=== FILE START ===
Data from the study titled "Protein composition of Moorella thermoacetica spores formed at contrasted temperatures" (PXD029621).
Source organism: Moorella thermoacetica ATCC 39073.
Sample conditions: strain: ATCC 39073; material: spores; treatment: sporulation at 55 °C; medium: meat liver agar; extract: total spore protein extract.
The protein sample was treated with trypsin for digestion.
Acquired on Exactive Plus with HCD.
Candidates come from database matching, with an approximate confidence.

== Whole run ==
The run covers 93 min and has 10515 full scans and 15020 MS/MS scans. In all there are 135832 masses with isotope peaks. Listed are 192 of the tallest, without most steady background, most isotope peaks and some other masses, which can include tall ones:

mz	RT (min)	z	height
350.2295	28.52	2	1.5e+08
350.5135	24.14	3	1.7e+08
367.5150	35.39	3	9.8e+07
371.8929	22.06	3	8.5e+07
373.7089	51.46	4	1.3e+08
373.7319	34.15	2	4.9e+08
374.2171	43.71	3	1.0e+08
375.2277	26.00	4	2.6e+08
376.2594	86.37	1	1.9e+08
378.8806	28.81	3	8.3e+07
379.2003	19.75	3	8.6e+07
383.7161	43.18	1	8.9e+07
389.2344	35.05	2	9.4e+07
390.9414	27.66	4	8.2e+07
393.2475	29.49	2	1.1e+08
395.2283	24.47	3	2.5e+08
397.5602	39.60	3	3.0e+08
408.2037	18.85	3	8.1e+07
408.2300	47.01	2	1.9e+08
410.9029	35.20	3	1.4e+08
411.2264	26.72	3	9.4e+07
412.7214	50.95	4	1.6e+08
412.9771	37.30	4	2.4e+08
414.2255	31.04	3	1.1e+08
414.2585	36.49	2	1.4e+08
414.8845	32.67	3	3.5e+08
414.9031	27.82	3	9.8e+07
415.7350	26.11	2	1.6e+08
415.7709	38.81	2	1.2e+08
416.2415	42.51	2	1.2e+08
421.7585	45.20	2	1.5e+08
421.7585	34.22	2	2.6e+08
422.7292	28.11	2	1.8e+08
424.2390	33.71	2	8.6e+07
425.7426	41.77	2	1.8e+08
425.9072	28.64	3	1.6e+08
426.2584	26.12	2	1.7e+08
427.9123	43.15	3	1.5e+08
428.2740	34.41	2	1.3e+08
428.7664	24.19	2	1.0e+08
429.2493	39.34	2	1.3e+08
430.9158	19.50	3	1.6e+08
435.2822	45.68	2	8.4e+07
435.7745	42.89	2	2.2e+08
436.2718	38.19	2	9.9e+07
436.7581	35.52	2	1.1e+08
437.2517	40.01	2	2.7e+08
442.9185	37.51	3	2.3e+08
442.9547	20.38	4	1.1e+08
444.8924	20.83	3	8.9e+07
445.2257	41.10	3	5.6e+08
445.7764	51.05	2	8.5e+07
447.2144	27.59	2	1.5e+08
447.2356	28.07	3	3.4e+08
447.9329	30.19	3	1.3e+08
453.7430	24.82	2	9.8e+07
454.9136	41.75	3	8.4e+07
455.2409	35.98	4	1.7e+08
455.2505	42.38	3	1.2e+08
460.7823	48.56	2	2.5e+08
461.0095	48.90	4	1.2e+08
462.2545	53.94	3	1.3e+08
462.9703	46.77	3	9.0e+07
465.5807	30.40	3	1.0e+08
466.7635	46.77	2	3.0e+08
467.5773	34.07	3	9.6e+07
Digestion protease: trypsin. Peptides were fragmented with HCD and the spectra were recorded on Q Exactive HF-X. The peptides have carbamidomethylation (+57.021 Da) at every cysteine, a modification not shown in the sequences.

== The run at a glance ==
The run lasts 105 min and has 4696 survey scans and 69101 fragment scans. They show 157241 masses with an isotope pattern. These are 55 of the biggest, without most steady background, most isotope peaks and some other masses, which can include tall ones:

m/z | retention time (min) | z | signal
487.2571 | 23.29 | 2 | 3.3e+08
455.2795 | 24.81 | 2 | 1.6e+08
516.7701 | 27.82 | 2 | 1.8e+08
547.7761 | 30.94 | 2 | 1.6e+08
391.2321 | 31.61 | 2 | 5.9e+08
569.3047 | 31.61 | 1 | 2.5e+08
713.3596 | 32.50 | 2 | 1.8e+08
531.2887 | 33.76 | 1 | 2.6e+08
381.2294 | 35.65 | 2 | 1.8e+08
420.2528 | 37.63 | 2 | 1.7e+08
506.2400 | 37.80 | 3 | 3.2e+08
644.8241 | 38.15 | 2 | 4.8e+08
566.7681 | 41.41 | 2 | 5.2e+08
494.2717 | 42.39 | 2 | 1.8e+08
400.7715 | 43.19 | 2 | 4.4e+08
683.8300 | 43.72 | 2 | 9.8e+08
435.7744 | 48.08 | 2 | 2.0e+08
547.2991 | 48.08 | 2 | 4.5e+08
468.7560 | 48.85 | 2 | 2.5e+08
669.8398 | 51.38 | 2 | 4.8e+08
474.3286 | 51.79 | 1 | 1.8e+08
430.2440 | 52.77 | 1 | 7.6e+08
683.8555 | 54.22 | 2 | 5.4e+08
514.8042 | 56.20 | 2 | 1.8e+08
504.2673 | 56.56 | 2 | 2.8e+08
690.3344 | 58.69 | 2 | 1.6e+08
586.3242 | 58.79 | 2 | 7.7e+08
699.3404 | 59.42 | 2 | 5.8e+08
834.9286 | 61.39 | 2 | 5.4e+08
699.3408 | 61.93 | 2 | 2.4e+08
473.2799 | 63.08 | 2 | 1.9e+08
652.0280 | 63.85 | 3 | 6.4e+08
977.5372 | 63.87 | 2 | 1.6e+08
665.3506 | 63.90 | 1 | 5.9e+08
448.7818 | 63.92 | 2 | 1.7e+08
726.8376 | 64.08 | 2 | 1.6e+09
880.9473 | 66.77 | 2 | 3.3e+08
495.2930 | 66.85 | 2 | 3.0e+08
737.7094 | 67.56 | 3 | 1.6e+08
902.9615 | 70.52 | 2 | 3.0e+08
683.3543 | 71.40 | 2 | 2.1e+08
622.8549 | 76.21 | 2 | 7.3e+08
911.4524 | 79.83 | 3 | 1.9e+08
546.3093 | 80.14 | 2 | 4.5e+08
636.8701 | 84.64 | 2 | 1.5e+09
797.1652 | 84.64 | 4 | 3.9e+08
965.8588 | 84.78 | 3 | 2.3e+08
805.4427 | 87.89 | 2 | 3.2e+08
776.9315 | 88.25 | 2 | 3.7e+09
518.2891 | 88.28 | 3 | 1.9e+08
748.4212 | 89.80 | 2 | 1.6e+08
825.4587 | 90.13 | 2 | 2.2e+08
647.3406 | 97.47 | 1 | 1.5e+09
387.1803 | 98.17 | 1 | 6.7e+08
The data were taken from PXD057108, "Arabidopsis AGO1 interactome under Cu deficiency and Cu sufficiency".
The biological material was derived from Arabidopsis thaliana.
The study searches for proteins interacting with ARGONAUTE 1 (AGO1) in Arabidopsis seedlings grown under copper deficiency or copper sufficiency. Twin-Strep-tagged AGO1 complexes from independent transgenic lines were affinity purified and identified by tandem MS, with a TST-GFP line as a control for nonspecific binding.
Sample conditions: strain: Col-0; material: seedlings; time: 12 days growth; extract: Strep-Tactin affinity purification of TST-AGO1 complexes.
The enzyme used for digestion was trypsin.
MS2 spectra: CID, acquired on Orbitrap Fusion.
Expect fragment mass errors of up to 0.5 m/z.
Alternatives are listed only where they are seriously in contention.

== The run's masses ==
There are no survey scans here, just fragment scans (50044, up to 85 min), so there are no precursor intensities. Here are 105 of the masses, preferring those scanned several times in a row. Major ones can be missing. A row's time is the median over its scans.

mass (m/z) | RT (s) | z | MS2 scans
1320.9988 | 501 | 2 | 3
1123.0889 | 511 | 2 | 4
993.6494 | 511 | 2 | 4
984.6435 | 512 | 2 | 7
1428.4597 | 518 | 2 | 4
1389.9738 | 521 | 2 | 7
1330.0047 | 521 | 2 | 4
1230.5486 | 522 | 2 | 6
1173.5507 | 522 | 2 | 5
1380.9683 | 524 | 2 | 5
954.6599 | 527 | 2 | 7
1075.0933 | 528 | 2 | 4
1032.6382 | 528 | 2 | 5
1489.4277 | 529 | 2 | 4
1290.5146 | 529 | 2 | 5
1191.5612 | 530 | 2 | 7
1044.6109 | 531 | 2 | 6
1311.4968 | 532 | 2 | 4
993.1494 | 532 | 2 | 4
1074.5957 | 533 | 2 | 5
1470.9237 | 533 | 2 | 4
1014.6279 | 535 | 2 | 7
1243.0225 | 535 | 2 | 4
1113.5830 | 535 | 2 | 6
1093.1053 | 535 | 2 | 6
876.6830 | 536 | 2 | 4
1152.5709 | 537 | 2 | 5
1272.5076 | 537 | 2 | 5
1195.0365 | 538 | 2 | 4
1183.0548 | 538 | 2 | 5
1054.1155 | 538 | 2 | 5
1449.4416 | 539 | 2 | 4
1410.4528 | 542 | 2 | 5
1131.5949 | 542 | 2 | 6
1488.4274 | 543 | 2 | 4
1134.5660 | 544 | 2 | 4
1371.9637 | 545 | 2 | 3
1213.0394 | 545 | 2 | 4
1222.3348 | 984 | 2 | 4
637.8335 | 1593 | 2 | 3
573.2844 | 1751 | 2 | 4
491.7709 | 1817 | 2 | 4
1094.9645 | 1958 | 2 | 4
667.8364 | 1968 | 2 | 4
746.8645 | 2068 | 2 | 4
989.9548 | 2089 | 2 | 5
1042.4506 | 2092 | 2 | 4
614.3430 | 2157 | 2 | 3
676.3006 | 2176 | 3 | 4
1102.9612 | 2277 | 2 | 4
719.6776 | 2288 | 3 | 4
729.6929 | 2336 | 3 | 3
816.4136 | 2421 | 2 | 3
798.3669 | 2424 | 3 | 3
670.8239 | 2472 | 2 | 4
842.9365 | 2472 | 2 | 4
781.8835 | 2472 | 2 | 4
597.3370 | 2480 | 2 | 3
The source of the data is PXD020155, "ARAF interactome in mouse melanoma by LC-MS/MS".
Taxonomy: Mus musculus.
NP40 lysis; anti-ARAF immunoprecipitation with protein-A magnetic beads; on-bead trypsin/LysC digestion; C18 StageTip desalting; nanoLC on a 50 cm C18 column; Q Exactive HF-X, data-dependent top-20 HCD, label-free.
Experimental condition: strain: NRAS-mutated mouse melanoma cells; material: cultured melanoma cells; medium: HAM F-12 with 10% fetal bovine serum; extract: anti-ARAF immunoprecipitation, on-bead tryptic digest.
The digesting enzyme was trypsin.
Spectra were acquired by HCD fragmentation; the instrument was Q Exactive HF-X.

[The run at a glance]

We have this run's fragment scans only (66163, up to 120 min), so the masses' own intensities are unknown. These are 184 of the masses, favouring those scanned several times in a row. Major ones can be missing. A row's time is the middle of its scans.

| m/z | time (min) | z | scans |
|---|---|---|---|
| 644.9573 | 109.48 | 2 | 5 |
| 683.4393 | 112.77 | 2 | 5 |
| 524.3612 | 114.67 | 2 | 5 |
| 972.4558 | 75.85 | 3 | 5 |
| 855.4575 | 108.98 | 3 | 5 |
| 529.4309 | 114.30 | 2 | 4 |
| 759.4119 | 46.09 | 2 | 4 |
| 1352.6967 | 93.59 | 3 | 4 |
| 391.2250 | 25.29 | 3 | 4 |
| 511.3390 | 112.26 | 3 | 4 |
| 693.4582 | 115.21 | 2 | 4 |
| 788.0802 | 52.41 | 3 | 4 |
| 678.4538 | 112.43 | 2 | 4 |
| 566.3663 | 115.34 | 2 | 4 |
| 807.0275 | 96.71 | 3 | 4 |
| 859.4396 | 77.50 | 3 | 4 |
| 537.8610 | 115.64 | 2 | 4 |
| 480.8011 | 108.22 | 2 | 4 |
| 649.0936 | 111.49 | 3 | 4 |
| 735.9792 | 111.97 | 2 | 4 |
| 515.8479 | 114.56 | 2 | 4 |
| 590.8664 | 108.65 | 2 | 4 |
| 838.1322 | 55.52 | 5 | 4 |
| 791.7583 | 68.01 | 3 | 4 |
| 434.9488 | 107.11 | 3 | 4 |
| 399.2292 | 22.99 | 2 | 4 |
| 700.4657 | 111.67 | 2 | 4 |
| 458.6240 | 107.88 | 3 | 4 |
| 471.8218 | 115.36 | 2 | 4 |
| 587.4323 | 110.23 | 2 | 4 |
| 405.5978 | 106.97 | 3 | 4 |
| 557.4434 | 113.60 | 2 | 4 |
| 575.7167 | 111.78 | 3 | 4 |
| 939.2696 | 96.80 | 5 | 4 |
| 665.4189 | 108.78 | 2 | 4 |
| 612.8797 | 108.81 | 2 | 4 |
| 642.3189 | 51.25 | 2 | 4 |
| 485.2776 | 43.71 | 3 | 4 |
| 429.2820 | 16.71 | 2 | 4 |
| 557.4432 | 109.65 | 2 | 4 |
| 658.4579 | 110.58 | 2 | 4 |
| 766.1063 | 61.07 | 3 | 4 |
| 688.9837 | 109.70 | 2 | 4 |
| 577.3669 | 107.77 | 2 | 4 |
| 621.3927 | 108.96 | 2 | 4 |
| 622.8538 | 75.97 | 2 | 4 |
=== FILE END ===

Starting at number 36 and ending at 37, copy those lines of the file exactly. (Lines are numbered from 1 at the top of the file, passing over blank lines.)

414.9031	27.82	3	9.8e+07
415.7350	26.11	2	1.6e+08